An Introduction to Rindolf

What is Rindolf

Rindolf is a Perl 5 derived dialect of Perl that is fully backward-compatible with Perl 5. Rindolf was formed as an anti-thesis to Perl 6. While Perl 6 aims (as far as I understood) to be the tower of Babel of computer languages as of today, Rindolf 5 simply aims to be a Perl 5-like language without all the unnecessary idiosyncrasies of Perl 5.

Rindolf can be thought of as a roadmap of what to do next in Perl 5. So far, most Perl 5 changes were relatively incremental, cosmetic or necessary to keep up with the state of the art (i.e: Unicode). Rindolf aims to be a dialect of Perl that rethinks all the things that are unnecessary in Perl 5 and seems trivial in Python, Ruby and Lisp with influences from other languages.


The Competition

Let's face it - we have competition. Perl, Python, Ruby, PHP and (soon, I hope ) Arc all compete for the same niche of dynamically typed, highly flexible languages. They all allow doing in one line what can be done in other more mainstream languages in 50 lines of code, or with an ugly command filled with lots of overly-object-oriented crap. Furthermore, they all scale much better as far as code vs. effort is concerned. (with the sole exception of Lisp, which loses as far as portability is concerned)

The first thing that has to be done is to admit it. At the moment, we are still the dominant. Some people would not replace Perl for anything. True. But some people are unnecessary having to code in something else, because it gives something that Perl does not give. Moreover, more and more newbies are lead to believe that Python is superior to Perl. This is now entirely unfounded as Python does have some features that are not present in Perl, at least not in a straightforward manner.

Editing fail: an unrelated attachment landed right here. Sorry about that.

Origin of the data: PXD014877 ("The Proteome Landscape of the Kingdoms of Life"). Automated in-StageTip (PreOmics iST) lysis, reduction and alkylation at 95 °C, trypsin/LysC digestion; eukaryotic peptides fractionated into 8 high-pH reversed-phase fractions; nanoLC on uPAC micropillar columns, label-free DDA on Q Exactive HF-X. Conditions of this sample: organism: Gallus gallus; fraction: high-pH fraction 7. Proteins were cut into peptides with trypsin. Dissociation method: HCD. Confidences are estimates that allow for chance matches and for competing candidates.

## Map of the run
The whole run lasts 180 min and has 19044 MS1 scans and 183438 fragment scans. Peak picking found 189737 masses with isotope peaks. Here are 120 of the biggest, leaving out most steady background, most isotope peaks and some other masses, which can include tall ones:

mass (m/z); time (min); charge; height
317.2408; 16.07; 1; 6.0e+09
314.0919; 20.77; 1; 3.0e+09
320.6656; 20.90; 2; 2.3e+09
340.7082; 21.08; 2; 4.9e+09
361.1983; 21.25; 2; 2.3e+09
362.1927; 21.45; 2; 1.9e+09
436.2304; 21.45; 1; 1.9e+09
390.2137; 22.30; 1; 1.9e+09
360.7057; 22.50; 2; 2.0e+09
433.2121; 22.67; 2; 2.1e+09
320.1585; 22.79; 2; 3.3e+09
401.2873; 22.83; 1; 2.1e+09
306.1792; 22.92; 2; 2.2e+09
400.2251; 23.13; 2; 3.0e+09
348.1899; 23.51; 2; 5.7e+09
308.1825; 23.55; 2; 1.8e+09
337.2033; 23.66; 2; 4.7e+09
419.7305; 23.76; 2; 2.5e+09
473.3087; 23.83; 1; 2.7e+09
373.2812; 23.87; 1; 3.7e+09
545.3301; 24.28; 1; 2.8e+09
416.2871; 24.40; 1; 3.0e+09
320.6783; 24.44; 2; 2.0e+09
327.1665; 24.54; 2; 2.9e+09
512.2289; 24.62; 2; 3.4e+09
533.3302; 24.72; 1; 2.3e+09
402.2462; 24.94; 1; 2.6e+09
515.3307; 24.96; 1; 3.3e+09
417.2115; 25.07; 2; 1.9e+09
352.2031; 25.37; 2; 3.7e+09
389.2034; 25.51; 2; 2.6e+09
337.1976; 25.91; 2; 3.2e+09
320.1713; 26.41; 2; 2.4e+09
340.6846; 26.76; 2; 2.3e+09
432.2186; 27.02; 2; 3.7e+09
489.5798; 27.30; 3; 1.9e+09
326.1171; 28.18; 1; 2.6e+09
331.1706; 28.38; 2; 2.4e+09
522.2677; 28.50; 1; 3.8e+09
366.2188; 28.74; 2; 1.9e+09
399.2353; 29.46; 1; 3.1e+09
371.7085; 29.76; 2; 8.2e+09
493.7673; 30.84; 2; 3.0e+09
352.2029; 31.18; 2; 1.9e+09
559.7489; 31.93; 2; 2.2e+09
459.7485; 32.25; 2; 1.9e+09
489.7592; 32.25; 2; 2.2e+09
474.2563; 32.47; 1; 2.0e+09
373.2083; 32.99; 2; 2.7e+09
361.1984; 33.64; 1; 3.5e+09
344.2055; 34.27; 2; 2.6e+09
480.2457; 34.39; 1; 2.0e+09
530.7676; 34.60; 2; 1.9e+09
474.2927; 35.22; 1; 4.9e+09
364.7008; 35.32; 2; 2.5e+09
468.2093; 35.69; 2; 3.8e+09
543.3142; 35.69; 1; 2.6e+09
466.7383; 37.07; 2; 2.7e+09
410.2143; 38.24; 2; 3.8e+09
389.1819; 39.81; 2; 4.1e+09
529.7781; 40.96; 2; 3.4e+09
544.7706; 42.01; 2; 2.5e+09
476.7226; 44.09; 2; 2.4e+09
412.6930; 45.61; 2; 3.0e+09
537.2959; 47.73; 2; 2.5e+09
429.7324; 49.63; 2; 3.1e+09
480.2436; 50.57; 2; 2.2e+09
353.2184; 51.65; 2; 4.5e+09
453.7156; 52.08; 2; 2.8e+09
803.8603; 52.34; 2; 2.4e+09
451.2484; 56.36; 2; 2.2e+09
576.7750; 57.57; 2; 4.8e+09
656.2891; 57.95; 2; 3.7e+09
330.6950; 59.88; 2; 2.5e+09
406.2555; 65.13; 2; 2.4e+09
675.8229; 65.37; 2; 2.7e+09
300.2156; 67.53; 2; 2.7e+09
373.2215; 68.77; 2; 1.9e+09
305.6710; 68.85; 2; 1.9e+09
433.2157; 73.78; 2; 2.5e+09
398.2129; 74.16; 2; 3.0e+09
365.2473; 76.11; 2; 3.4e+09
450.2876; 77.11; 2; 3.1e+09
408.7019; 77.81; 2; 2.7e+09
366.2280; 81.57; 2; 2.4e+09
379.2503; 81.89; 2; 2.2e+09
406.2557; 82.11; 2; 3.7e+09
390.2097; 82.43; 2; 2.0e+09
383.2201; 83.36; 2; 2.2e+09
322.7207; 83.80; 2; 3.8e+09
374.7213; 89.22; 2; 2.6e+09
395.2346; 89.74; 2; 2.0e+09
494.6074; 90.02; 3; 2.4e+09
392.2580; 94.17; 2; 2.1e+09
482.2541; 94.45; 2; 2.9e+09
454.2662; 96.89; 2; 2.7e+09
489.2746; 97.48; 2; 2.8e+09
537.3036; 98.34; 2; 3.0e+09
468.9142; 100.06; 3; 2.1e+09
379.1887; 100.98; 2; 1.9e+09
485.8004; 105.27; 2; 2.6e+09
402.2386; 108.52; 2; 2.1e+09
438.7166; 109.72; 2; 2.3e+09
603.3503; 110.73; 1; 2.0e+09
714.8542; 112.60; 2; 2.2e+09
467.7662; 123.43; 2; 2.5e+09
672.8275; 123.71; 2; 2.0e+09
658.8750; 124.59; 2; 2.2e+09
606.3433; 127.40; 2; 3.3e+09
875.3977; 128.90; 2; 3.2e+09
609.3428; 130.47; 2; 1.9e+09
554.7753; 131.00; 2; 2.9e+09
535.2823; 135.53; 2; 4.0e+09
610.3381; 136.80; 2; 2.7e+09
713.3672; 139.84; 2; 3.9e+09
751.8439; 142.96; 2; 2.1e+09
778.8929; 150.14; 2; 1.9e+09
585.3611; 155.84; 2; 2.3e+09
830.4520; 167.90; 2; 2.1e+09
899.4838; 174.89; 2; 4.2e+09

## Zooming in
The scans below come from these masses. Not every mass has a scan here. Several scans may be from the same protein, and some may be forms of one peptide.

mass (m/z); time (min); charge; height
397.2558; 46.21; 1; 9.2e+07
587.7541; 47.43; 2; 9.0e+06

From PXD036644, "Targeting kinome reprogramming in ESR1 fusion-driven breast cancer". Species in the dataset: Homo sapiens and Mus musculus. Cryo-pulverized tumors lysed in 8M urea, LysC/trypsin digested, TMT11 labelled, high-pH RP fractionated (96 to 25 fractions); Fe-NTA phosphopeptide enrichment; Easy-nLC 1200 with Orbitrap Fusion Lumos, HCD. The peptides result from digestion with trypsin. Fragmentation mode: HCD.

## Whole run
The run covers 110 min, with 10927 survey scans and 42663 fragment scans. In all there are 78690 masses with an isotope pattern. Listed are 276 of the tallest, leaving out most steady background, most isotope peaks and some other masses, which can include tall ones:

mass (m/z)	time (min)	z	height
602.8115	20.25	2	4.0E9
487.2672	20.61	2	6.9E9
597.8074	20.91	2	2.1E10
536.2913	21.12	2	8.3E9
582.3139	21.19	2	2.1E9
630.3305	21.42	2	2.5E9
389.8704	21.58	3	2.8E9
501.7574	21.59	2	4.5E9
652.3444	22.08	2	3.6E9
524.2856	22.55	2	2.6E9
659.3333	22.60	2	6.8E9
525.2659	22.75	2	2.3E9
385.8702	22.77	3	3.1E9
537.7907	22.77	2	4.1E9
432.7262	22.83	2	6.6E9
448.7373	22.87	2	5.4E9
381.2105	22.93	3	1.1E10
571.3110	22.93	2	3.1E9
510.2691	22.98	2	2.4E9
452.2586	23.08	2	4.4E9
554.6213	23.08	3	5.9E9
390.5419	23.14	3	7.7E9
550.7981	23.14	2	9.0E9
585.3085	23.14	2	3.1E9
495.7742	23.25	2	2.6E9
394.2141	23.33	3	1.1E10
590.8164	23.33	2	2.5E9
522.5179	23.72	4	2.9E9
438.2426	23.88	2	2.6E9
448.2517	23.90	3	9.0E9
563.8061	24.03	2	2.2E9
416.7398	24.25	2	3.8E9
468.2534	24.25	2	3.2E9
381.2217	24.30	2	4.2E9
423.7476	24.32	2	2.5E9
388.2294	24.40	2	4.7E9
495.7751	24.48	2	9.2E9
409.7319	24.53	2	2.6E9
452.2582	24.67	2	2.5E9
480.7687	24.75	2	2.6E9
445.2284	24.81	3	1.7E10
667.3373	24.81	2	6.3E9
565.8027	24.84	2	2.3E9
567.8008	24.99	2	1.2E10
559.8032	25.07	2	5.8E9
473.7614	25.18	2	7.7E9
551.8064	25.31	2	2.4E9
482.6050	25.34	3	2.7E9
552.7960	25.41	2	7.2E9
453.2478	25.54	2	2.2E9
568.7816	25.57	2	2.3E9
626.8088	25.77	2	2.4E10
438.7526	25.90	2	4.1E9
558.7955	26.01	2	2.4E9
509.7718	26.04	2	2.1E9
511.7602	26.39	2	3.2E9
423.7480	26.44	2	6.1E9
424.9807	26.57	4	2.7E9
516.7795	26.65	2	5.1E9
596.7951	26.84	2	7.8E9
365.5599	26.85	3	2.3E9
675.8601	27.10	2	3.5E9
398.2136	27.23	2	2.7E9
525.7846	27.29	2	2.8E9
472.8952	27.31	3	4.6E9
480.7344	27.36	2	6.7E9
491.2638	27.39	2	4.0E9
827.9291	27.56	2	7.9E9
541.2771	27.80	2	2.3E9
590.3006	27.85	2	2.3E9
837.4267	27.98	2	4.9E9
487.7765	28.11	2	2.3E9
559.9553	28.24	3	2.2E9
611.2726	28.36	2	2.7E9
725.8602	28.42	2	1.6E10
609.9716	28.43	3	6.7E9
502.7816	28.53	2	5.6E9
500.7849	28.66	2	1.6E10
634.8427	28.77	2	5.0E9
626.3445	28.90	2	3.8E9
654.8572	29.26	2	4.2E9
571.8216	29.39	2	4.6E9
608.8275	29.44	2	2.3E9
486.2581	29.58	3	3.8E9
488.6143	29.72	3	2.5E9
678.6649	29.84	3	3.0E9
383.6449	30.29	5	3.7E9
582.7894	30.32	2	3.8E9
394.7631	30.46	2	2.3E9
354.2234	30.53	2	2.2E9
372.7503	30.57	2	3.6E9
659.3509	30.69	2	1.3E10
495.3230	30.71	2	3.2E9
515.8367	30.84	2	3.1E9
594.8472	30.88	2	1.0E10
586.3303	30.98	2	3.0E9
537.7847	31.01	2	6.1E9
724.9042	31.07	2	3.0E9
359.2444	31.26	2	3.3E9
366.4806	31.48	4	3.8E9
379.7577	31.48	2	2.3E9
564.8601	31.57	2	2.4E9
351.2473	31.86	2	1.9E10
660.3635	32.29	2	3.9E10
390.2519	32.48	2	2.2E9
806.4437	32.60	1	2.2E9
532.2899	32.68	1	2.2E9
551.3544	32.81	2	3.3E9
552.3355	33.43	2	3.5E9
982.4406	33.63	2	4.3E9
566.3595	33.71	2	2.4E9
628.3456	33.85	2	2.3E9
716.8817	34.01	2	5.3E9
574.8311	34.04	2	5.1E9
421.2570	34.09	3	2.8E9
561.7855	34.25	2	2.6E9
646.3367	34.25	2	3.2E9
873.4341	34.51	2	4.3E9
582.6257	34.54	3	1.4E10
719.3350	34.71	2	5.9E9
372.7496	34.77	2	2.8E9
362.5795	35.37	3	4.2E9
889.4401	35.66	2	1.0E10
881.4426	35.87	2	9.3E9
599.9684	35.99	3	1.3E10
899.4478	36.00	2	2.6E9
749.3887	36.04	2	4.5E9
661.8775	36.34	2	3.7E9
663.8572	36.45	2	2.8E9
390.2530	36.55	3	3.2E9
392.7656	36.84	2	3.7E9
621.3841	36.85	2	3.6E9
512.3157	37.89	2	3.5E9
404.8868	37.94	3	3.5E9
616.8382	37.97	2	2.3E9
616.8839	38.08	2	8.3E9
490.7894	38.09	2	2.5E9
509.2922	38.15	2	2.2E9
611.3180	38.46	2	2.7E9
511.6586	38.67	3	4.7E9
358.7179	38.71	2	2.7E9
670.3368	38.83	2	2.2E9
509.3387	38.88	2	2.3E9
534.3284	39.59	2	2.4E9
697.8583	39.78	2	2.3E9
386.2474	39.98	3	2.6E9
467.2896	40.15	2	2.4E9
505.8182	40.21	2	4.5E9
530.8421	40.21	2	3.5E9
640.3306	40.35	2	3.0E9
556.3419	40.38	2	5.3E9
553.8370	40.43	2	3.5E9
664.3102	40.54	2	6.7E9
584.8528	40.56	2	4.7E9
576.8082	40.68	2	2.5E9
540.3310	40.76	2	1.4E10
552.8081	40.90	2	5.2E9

When facing a competition, the important thing to admit is that it may be doing something better than you do. But it is also important to realize what isn't your competition. Java isn't. C++ isn't. Haskell and OCaml aren't. Like it or not, but dynamically typed languages are here to stay. And I predict (while given the right to err) they are going to be the general purpose languages of the future.

The Enemy

Our enemy is not the competition. Our Enemy is ourselves. There are millions lines of code of pure Perl 5 code out there. That's milliards of dollars worth of development time. No-one is going to go over the code changing all the "."'s to "_" and "->"'s to "."'s. Seriously. And Perl 5 is fine. Not the best language in all respects, but nice to work with.

Every Apocalypse brings new surprises and new incompatibilities. While Perl 6 would have a Perl 5 emulation mode, it would not answer all the compatibility issues. And in Rindolf Perl 5 emulation is not needed. There are pragmas to replace some of idiosyncratic parts of Perl 5 with something more sensible, but otherwise everything will remain the same. Moreover, without any pragmas it would be possible to use powerful new mechanisms that extend and expand the power of Perl.

Is Backward Compatibility Considered Harmful?

Backward Compatibility is your worst enemy, but it's also your users' best friend. And you have to take the users' into consideration. As much as I respect Larry and Damian, I care too much about the thousands of programmers out there who depend on Perl 5, are used to it and like it. And I also happen to like Perl 5.

Features of Rindolf

Now you are probably interested to hear about its features, so prepare your napkins and let's start:

Classes as First-Order Objects

It would be possible to define a class (or a lightweight namespace) in Rindolf using class MyClass { ... }. The elements of such classes can be accessed from other namespaces. Furthermore, an anonymous class can be constructed using class { ... }. Two keywords expand and extend will be supplied to manipulate those classes.